The “Blue Garden” at the Lotus Garden in Santa Barbara, Calif., inspired Evans’ Linden Way garden, which holds Blue Atlas cedars, blue hydrangeas, and hundreds of Blue Angel hostas. Amid the monochrome, there are also splashes of other colors from variegated dogwoods, irises, magnolias and daphnes.
Evans said he’s happy to open his gardens to the public for the Linden Way tour, particularly because proceeds benefit the arboretum, where he volunteers.
“People just want to see what other people do, and for some reason this street just has this mystique,” he said. “Who wouldn’t want to surround themselves with this beauty?”
Evans, who helped gain the permission of the street’s other homeowners, said some were wary of allowing access to their gardens or shared concern that their gardens weren’t yet in perfect shape. To quell those doubts, he shared a story that helped him in his early days of showing his own gardens, from an 88-year-old garden club member.
“She told me, ‘You’re the only person who sees what’s not yet been done,’” he recalled. “I’ve been telling that to everyone on the street. People on this tour are going to see what you have accomplished.”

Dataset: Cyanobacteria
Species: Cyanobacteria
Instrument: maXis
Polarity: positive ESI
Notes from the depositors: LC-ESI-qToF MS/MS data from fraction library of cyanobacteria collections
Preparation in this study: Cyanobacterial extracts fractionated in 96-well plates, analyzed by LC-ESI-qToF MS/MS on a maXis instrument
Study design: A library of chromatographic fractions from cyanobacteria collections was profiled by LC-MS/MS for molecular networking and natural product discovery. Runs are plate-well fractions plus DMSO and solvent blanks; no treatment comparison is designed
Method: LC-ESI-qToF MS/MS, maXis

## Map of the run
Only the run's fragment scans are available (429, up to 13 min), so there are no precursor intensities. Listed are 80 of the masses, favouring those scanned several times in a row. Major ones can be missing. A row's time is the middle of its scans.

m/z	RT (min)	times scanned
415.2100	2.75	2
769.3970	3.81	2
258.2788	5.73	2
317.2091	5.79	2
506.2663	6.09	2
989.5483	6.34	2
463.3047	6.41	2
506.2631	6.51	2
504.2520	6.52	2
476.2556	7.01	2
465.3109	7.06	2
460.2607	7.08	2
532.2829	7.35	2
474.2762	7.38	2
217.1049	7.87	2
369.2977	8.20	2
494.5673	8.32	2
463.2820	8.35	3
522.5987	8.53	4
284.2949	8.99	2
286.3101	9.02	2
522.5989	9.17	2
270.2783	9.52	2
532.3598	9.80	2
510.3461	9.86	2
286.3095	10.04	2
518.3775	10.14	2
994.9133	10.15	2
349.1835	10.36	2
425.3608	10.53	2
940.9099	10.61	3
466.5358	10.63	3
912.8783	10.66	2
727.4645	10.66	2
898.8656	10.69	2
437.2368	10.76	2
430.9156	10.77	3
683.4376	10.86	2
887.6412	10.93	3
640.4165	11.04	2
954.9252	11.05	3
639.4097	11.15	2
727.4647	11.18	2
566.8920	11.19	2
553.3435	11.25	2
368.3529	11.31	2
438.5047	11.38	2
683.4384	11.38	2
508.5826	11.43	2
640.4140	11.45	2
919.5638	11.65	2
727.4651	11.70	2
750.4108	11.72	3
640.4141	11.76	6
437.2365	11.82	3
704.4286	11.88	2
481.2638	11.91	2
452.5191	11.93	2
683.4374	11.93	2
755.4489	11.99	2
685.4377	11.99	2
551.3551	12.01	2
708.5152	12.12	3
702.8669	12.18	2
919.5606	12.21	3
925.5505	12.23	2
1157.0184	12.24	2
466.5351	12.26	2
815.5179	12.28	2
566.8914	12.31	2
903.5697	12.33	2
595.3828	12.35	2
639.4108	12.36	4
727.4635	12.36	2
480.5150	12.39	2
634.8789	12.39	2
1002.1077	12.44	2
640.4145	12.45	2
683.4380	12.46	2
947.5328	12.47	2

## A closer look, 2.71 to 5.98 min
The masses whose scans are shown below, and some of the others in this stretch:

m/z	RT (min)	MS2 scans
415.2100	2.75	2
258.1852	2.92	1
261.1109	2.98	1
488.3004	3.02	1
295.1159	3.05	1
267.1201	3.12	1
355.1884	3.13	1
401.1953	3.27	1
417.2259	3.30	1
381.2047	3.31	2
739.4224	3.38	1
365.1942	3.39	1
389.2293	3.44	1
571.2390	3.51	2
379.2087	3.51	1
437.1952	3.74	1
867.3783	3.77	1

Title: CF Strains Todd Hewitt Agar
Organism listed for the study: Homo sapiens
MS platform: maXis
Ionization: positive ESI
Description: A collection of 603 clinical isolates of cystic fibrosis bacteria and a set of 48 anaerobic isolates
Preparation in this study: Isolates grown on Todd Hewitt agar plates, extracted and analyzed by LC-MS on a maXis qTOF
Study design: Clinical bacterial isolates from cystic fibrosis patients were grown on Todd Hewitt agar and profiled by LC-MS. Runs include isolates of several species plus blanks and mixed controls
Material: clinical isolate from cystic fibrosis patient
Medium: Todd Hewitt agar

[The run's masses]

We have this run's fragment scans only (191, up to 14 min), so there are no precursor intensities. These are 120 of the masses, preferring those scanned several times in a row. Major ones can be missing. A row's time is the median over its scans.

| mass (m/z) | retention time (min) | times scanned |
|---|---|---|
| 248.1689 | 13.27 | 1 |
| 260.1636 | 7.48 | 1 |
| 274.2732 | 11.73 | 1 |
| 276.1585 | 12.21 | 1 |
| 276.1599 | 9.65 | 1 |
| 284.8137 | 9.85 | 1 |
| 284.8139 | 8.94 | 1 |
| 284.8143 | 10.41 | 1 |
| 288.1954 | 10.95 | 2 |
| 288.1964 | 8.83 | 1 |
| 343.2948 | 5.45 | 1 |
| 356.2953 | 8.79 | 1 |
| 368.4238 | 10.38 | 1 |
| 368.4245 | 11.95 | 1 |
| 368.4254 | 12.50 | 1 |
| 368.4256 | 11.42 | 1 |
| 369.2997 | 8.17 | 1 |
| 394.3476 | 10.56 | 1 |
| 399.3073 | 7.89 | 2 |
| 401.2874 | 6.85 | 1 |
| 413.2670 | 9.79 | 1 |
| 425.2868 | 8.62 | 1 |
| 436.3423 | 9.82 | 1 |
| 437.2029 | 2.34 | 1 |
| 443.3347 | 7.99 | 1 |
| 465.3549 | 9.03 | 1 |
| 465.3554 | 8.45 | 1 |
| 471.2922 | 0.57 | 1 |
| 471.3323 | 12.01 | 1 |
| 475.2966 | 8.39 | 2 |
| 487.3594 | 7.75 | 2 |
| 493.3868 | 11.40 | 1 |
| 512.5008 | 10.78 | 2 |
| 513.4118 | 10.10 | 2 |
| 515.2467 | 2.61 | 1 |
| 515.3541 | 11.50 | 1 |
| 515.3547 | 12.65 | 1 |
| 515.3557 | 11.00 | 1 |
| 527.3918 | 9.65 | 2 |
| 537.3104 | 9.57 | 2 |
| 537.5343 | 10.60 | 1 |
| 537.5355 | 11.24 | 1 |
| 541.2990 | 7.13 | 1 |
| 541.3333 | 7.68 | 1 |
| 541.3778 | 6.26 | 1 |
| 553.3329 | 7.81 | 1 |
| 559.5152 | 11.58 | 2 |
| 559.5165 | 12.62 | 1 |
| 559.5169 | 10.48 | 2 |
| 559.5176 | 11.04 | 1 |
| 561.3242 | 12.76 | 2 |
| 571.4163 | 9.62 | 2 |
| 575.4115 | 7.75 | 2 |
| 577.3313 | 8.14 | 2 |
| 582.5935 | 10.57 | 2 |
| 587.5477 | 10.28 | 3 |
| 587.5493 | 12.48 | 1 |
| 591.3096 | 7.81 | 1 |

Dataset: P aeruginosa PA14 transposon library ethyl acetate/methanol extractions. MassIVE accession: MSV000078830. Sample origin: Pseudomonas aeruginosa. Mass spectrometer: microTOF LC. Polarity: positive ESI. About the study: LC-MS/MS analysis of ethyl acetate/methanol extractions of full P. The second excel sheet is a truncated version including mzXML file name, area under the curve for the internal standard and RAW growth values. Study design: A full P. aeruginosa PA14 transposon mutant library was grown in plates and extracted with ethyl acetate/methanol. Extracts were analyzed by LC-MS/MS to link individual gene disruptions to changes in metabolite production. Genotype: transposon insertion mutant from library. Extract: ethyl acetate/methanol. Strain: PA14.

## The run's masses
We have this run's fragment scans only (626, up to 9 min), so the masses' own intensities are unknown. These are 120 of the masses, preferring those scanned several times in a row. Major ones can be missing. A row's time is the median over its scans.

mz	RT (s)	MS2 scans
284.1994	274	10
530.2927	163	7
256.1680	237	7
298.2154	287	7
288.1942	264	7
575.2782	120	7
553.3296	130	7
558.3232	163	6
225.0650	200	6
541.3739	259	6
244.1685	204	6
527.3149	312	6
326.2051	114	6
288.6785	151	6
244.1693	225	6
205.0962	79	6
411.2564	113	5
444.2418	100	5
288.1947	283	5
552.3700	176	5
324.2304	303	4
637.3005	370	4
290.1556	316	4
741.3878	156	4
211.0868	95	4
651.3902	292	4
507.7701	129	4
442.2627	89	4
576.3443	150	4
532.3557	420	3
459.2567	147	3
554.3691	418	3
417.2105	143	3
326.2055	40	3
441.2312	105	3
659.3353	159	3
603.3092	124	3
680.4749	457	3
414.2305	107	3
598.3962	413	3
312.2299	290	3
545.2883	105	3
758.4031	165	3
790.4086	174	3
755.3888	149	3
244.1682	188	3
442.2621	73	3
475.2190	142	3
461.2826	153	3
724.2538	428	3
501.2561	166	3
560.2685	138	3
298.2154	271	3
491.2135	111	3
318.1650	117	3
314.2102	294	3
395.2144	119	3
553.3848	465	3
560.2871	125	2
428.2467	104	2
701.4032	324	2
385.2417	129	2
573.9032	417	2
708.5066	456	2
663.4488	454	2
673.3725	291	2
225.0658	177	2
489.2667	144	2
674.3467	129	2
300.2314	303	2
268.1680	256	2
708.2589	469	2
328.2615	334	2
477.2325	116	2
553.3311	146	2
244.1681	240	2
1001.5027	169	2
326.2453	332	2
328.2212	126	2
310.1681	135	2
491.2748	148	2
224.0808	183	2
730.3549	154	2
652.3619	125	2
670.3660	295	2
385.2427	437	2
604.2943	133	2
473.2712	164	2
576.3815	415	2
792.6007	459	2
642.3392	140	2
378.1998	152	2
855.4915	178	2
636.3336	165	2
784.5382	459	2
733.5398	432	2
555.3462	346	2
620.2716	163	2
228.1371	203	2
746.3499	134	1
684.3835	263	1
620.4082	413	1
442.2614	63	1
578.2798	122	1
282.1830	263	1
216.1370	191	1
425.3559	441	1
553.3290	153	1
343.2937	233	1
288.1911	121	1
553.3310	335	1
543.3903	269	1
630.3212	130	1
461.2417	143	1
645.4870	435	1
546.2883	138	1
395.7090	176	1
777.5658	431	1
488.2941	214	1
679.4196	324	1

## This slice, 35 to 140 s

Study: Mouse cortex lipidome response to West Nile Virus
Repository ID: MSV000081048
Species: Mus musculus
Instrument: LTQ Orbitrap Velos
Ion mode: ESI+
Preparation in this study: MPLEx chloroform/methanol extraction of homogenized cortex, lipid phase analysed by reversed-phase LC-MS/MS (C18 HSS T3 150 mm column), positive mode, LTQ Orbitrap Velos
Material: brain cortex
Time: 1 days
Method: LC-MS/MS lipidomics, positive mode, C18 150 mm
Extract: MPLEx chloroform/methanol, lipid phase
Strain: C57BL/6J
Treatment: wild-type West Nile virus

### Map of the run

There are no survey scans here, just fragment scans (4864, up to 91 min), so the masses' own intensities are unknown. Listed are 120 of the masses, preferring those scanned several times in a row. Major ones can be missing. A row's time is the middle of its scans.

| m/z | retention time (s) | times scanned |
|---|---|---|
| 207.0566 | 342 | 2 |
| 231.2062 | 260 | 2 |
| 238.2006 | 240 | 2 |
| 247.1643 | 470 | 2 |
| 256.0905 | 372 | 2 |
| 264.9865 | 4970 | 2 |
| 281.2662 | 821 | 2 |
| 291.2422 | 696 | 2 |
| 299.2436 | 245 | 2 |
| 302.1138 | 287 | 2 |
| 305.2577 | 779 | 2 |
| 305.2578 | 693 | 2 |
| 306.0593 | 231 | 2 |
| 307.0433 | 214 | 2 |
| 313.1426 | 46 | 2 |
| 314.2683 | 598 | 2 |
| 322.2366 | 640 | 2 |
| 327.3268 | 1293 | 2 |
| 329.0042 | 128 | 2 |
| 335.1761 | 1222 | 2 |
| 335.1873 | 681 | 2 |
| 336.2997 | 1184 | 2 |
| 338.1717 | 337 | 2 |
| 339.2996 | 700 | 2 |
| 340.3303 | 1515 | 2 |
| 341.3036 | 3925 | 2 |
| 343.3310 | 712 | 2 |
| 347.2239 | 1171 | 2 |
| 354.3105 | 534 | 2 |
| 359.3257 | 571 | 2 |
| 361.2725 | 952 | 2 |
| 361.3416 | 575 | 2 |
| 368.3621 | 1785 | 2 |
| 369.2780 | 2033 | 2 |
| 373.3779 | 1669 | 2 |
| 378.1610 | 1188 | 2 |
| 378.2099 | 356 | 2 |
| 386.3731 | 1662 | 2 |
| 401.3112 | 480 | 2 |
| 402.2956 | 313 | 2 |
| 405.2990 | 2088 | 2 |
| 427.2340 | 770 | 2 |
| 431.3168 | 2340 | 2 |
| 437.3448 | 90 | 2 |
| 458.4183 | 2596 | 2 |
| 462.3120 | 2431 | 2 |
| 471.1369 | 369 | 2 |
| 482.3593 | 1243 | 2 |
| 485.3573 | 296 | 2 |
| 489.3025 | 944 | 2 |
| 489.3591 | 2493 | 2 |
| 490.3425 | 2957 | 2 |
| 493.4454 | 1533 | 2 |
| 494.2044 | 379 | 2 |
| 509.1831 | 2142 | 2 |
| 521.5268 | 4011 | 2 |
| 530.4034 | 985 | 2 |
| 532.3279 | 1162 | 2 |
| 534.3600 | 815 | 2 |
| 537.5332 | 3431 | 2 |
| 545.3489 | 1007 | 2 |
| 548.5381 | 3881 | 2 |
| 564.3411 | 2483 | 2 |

Evans added that many people on garden tours are gardeners themselves, who know to be respectful as they walk through others’ properties and generally are just appreciative to see the gardens.
Sara Holtzinger, another Linden Way homeowner who lives in a 1932 French Normandy-style house with sweeping arches and a cottage feel, considers herself a private person. But she’s opening both the front and back gardens of her homes to the public because she wants to support the work of the arboretum.
“I have always loved the arboretum and what the arboretum does, the time and effort that they put in for other people’s pleasure,” she said. “This is a chance to raise awareness and work in partnership.”
Holtzinger said the best part about gardening on Linden Way is that she can grow both plants that require full sun and those that require shade, given the canopy the trees on her property provide.
The sound of running water, cascading down a tiered set of old apple flumes, welcomes her each morning to her backyard garden, filled with Queen Anne’s lace, French lavender, daphnes, delphiniums, butterfly bushes, hydrangeas, rhododendrons and even a vegetable garden.
But her favorite: Roses.
Her backyard garden is filled with them: delicate David Austen roses whose scent Holtzinger describes as “pure,” and disease and drought-resistant peace roses, their heads looking gently lit from within.
“I love the Old English roses,” she said. “They are so intricately made, so beautiful, every one so unique.”
Beyond helping the Arboretum, Holtzinger hopes that sharing the beauty she’s cultivated in her own home will inspire others to cultivate a sense of beauty in their own lives.
“I love nature, being able to get in the dirt of God’s creation and the beauty of it,” she said. “My hope is this tour may inspire people to create a sanctuary for their own homes.”